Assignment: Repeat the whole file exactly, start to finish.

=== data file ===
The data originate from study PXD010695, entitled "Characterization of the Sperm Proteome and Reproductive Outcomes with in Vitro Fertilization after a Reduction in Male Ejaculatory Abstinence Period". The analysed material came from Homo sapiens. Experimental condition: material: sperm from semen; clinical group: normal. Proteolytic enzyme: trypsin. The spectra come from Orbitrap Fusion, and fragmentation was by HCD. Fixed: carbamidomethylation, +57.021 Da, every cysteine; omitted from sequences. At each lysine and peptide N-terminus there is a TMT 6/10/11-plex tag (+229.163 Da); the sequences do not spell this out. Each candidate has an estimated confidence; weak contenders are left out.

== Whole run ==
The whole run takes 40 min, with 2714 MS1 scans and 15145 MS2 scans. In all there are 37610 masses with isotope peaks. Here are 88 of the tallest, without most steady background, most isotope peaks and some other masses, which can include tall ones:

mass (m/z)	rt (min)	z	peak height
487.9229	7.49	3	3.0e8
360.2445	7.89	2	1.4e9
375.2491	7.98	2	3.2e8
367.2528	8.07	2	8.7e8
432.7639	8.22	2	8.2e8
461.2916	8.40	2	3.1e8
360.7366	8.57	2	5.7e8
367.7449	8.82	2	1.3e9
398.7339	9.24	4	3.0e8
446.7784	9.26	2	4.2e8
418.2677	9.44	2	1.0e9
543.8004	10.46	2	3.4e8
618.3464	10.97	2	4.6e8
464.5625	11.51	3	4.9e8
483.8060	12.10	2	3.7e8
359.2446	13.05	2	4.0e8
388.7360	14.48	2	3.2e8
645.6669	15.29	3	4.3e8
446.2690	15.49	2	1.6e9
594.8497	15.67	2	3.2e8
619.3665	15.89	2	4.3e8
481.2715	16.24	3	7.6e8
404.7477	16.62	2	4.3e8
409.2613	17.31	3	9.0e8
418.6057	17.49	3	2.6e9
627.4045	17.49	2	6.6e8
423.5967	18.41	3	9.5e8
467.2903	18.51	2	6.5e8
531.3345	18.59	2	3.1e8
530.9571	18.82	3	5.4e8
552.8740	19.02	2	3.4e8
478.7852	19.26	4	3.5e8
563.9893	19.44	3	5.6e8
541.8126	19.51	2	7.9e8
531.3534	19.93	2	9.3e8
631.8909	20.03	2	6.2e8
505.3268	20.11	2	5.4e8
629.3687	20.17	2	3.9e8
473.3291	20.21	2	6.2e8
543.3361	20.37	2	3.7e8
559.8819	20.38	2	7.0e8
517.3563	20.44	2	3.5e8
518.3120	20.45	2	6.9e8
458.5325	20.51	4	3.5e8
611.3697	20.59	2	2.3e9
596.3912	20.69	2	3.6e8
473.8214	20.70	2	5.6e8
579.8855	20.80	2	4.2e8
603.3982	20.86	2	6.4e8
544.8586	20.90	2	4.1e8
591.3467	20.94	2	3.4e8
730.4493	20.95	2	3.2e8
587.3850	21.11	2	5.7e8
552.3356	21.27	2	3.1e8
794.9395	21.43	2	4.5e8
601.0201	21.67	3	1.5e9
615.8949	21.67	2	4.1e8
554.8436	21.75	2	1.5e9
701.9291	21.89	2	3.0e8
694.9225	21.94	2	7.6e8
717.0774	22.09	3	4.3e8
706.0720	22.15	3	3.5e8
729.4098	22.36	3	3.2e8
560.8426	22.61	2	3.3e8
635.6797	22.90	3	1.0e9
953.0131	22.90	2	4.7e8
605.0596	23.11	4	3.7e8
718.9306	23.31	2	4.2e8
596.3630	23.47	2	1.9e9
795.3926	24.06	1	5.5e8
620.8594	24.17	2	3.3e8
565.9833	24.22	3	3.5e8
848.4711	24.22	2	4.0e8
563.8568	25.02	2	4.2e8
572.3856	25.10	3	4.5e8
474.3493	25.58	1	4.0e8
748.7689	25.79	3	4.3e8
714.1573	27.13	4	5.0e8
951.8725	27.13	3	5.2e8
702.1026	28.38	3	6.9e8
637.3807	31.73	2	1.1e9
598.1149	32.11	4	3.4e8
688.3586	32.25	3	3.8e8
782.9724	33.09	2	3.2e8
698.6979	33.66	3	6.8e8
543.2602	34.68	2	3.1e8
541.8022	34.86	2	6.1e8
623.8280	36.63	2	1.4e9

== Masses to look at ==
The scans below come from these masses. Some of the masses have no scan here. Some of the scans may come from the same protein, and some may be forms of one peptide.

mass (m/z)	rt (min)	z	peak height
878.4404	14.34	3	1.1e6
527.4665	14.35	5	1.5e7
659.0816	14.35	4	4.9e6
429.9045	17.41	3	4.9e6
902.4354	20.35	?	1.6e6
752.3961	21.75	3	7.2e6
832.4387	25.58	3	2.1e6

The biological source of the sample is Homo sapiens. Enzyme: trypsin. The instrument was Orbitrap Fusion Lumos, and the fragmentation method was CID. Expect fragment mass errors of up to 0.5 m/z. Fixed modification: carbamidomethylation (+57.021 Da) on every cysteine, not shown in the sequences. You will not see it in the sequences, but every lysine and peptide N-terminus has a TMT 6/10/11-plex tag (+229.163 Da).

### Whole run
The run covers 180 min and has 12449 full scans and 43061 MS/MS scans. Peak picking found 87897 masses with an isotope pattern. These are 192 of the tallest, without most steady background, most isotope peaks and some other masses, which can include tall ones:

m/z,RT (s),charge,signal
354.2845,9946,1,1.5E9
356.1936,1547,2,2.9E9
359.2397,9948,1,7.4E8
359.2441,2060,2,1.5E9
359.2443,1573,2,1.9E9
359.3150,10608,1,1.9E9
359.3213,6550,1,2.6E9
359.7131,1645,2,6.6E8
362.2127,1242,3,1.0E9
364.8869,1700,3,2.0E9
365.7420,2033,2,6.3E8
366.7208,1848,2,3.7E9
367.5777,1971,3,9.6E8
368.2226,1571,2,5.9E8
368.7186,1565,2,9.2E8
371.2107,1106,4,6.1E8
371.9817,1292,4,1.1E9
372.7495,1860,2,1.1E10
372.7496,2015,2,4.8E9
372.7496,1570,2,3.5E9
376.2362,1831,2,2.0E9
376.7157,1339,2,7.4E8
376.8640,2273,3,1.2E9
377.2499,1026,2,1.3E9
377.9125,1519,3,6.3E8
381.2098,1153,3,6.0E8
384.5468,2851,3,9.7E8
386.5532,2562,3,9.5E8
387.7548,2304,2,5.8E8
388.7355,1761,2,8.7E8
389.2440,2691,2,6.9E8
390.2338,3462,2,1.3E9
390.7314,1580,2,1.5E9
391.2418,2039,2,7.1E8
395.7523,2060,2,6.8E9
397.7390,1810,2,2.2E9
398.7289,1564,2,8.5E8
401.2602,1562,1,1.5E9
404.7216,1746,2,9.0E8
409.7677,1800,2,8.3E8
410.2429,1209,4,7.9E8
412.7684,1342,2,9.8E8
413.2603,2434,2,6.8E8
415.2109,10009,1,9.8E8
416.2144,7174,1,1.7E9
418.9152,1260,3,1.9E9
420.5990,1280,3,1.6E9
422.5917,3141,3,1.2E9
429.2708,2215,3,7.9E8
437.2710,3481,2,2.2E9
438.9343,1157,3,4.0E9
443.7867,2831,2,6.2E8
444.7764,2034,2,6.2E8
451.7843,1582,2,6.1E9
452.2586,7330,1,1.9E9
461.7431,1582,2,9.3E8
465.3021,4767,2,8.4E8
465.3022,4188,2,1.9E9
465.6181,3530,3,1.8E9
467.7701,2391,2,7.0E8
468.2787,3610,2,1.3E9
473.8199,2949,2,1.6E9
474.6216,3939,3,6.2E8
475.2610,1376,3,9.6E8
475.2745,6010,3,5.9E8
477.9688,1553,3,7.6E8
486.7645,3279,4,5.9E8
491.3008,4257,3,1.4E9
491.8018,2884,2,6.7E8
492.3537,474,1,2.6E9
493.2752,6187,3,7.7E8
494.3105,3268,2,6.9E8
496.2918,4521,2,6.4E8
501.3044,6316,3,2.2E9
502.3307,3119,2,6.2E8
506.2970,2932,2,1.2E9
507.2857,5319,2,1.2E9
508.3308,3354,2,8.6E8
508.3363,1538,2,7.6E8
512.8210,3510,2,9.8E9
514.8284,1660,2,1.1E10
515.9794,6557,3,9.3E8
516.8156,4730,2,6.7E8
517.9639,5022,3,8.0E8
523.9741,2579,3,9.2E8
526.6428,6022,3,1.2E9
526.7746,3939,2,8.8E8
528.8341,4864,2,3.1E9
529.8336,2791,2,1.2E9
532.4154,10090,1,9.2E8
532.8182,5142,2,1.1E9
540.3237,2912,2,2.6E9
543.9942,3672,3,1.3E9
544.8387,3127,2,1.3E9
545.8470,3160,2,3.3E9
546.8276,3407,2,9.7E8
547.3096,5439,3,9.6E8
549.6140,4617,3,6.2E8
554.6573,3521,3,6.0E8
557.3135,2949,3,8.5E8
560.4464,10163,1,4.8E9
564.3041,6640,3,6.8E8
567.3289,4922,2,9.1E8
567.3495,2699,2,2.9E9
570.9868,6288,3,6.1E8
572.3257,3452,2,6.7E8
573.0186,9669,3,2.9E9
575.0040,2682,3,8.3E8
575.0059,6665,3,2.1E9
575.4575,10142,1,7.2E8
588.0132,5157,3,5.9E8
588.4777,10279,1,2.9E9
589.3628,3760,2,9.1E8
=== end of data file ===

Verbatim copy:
The data originate from study PXD010695, entitled "Characterization of the Sperm Proteome and Reproductive Outcomes with in Vitro Fertilization after a Reduction in Male Ejaculatory Abstinence Period". The analysed material came from Homo sapiens. Experimental condition: material: sperm from semen; clinical group: normal. Proteolytic enzyme: trypsin. The spectra come from Orbitrap Fusion, and fragmentation was by HCD. Fixed: carbamidomethylation, +57.021 Da, every cysteine; omitted from sequences. At each lysine and peptide N-terminus there is a TMT 6/10/11-plex tag (+229.163 Da); the sequences do not spell this out. Each candidate has an estimated confidence; weak contenders are left out.

== Whole run ==
The whole run takes 40 min, with 2714 MS1 scans and 15145 MS2 scans. In all there are 37610 masses with isotope peaks. Here are 88 of the tallest, without most steady background, most isotope peaks and some other masses, which can include tall ones:

mass (m/z)	rt (min)	z	peak height
487.9229	7.49	3	3.0e8
360.2445	7.89	2	1.4e9
375.2491	7.98	2	3.2e8
367.2528	8.07	2	8.7e8
432.7639	8.22	2	8.2e8
461.2916	8.40	2	3.1e8
360.7366	8.57	2	5.7e8
367.7449	8.82	2	1.3e9
398.7339	9.24	4	3.0e8
446.7784	9.26	2	4.2e8
418.2677	9.44	2	1.0e9
543.8004	10.46	2	3.4e8
618.3464	10.97	2	4.6e8
464.5625	11.51	3	4.9e8
483.8060	12.10	2	3.7e8
359.2446	13.05	2	4.0e8
388.7360	14.48	2	3.2e8
645.6669	15.29	3	4.3e8
446.2690	15.49	2	1.6e9
594.8497	15.67	2	3.2e8
619.3665	15.89	2	4.3e8
481.2715	16.24	3	7.6e8
404.7477	16.62	2	4.3e8
409.2613	17.31	3	9.0e8
418.6057	17.49	3	2.6e9
627.4045	17.49	2	6.6e8
423.5967	18.41	3	9.5e8
467.2903	18.51	2	6.5e8
531.3345	18.59	2	3.1e8
530.9571	18.82	3	5.4e8
552.8740	19.02	2	3.4e8
478.7852	19.26	4	3.5e8
563.9893	19.44	3	5.6e8
541.8126	19.51	2	7.9e8
531.3534	19.93	2	9.3e8
631.8909	20.03	2	6.2e8
505.3268	20.11	2	5.4e8
629.3687	20.17	2	3.9e8
473.3291	20.21	2	6.2e8
543.3361	20.37	2	3.7e8
559.8819	20.38	2	7.0e8
517.3563	20.44	2	3.5e8
518.3120	20.45	2	6.9e8
458.5325	20.51	4	3.5e8
611.3697	20.59	2	2.3e9
596.3912	20.69	2	3.6e8
473.8214	20.70	2	5.6e8
579.8855	20.80	2	4.2e8
603.3982	20.86	2	6.4e8
544.8586	20.90	2	4.1e8
591.3467	20.94	2	3.4e8
730.4493	20.95	2	3.2e8
587.3850	21.11	2	5.7e8
552.3356	21.27	2	3.1e8
794.9395	21.43	2	4.5e8
601.0201	21.67	3	1.5e9
615.8949	21.67	2	4.1e8
554.8436	21.75	2	1.5e9
701.9291	21.89	2	3.0e8
694.9225	21.94	2	7.6e8
717.0774	22.09	3	4.3e8
706.0720	22.15	3	3.5e8
729.4098	22.36	3	3.2e8
560.8426	22.61	2	3.3e8
635.6797	22.90	3	1.0e9
953.0131	22.90	2	4.7e8
605.0596	23.11	4	3.7e8
718.9306	23.31	2	4.2e8
596.3630	23.47	2	1.9e9
795.3926	24.06	1	5.5e8
620.8594	24.17	2	3.3e8
565.9833	24.22	3	3.5e8
848.4711	24.22	2	4.0e8
563.8568	25.02	2	4.2e8
572.3856	25.10	3	4.5e8
474.3493	25.58	1	4.0e8
748.7689	25.79	3	4.3e8
714.1573	27.13	4	5.0e8
951.8725	27.13	3	5.2e8
702.1026	28.38	3	6.9e8
637.3807	31.73	2	1.1e9
598.1149	32.11	4	3.4e8
688.3586	32.25	3	3.8e8
782.9724	33.09	2	3.2e8
698.6979	33.66	3	6.8e8
543.2602	34.68	2	3.1e8
541.8022	34.86	2	6.1e8
623.8280	36.63	2	1.4e9

== Masses to look at ==
The scans below come from these masses. Some of the masses have no scan here. Some of the scans may come from the same protein, and some may be forms of one peptide.

mass (m/z)	rt (min)	z	peak height
878.4404	14.34	3	1.1e6
527.4665	14.35	5	1.5e7
659.0816	14.35	4	4.9e6
429.9045	17.41	3	4.9e6
902.4354	20.35	?	1.6e6
752.3961	21.75	3	7.2e6
832.4387	25.58	3	2.1e6

The biological source of the sample is Homo sapiens. Enzyme: trypsin. The instrument was Orbitrap Fusion Lumos, and the fragmentation method was CID. Expect fragment mass errors of up to 0.5 m/z. Fixed modification: carbamidomethylation (+57.021 Da) on every cysteine, not shown in the sequences. You will not see it in the sequences, but every lysine and peptide N-terminus has a TMT 6/10/11-plex tag (+229.163 Da).

### Whole run
The run covers 180 min and has 12449 full scans and 43061 MS/MS scans. Peak picking found 87897 masses with an isotope pattern. These are 192 of the tallest, without most steady background, most isotope peaks and some other masses, which can include tall ones:

m/z,RT (s),charge,signal
354.2845,9946,1,1.5E9
356.1936,1547,2,2.9E9
359.2397,9948,1,7.4E8
359.2441,2060,2,1.5E9
359.2443,1573,2,1.9E9
359.3150,10608,1,1.9E9
359.3213,6550,1,2.6E9
359.7131,1645,2,6.6E8
362.2127,1242,3,1.0E9
364.8869,1700,3,2.0E9
365.7420,2033,2,6.3E8
366.7208,1848,2,3.7E9
367.5777,1971,3,9.6E8
368.2226,1571,2,5.9E8
368.7186,1565,2,9.2E8
371.2107,1106,4,6.1E8
371.9817,1292,4,1.1E9
372.7495,1860,2,1.1E10
372.7496,2015,2,4.8E9
372.7496,1570,2,3.5E9
376.2362,1831,2,2.0E9
376.7157,1339,2,7.4E8
376.8640,2273,3,1.2E9
377.2499,1026,2,1.3E9
377.9125,1519,3,6.3E8
381.2098,1153,3,6.0E8
384.5468,2851,3,9.7E8
386.5532,2562,3,9.5E8
387.7548,2304,2,5.8E8
388.7355,1761,2,8.7E8
389.2440,2691,2,6.9E8
390.2338,3462,2,1.3E9
390.7314,1580,2,1.5E9
391.2418,2039,2,7.1E8
395.7523,2060,2,6.8E9
397.7390,1810,2,2.2E9
398.7289,1564,2,8.5E8
401.2602,1562,1,1.5E9
404.7216,1746,2,9.0E8
409.7677,1800,2,8.3E8
410.2429,1209,4,7.9E8
412.7684,1342,2,9.8E8
413.2603,2434,2,6.8E8
415.2109,10009,1,9.8E8
416.2144,7174,1,1.7E9
418.9152,1260,3,1.9E9
420.5990,1280,3,1.6E9
422.5917,3141,3,1.2E9
429.2708,2215,3,7.9E8
437.2710,3481,2,2.2E9
438.9343,1157,3,4.0E9
443.7867,2831,2,6.2E8
444.7764,2034,2,6.2E8
451.7843,1582,2,6.1E9
452.2586,7330,1,1.9E9
461.7431,1582,2,9.3E8
465.3021,4767,2,8.4E8
465.3022,4188,2,1.9E9
465.6181,3530,3,1.8E9
467.7701,2391,2,7.0E8
468.2787,3610,2,1.3E9
473.8199,2949,2,1.6E9
474.6216,3939,3,6.2E8
475.2610,1376,3,9.6E8
475.2745,6010,3,5.9E8
477.9688,1553,3,7.6E8
486.7645,3279,4,5.9E8
491.3008,4257,3,1.4E9
491.8018,2884,2,6.7E8
492.3537,474,1,2.6E9
493.2752,6187,3,7.7E8
494.3105,3268,2,6.9E8
496.2918,4521,2,6.4E8
501.3044,6316,3,2.2E9
502.3307,3119,2,6.2E8
506.2970,2932,2,1.2E9
507.2857,5319,2,1.2E9
508.3308,3354,2,8.6E8
508.3363,1538,2,7.6E8
512.8210,3510,2,9.8E9
514.8284,1660,2,1.1E10
515.9794,6557,3,9.3E8
516.8156,4730,2,6.7E8
517.9639,5022,3,8.0E8
523.9741,2579,3,9.2E8
526.6428,6022,3,1.2E9
526.7746,3939,2,8.8E8
528.8341,4864,2,3.1E9
529.8336,2791,2,1.2E9
532.4154,10090,1,9.2E8
532.8182,5142,2,1.1E9
540.3237,2912,2,2.6E9
543.9942,3672,3,1.3E9
544.8387,3127,2,1.3E9
545.8470,3160,2,3.3E9
546.8276,3407,2,9.7E8
547.3096,5439,3,9.6E8
549.6140,4617,3,6.2E8
554.6573,3521,3,6.0E8
557.3135,2949,3,8.5E8
560.4464,10163,1,4.8E9
564.3041,6640,3,6.8E8
567.3289,4922,2,9.1E8
567.3495,2699,2,2.9E9
570.9868,6288,3,6.1E8
572.3257,3452,2,6.7E8
573.0186,9669,3,2.9E9
575.0040,2682,3,8.3E8
575.0059,6665,3,2.1E9
575.4575,10142,1,7.2E8
588.0132,5157,3,5.9E8
588.4777,10279,1,2.9E9
589.3628,3760,2,9.1E8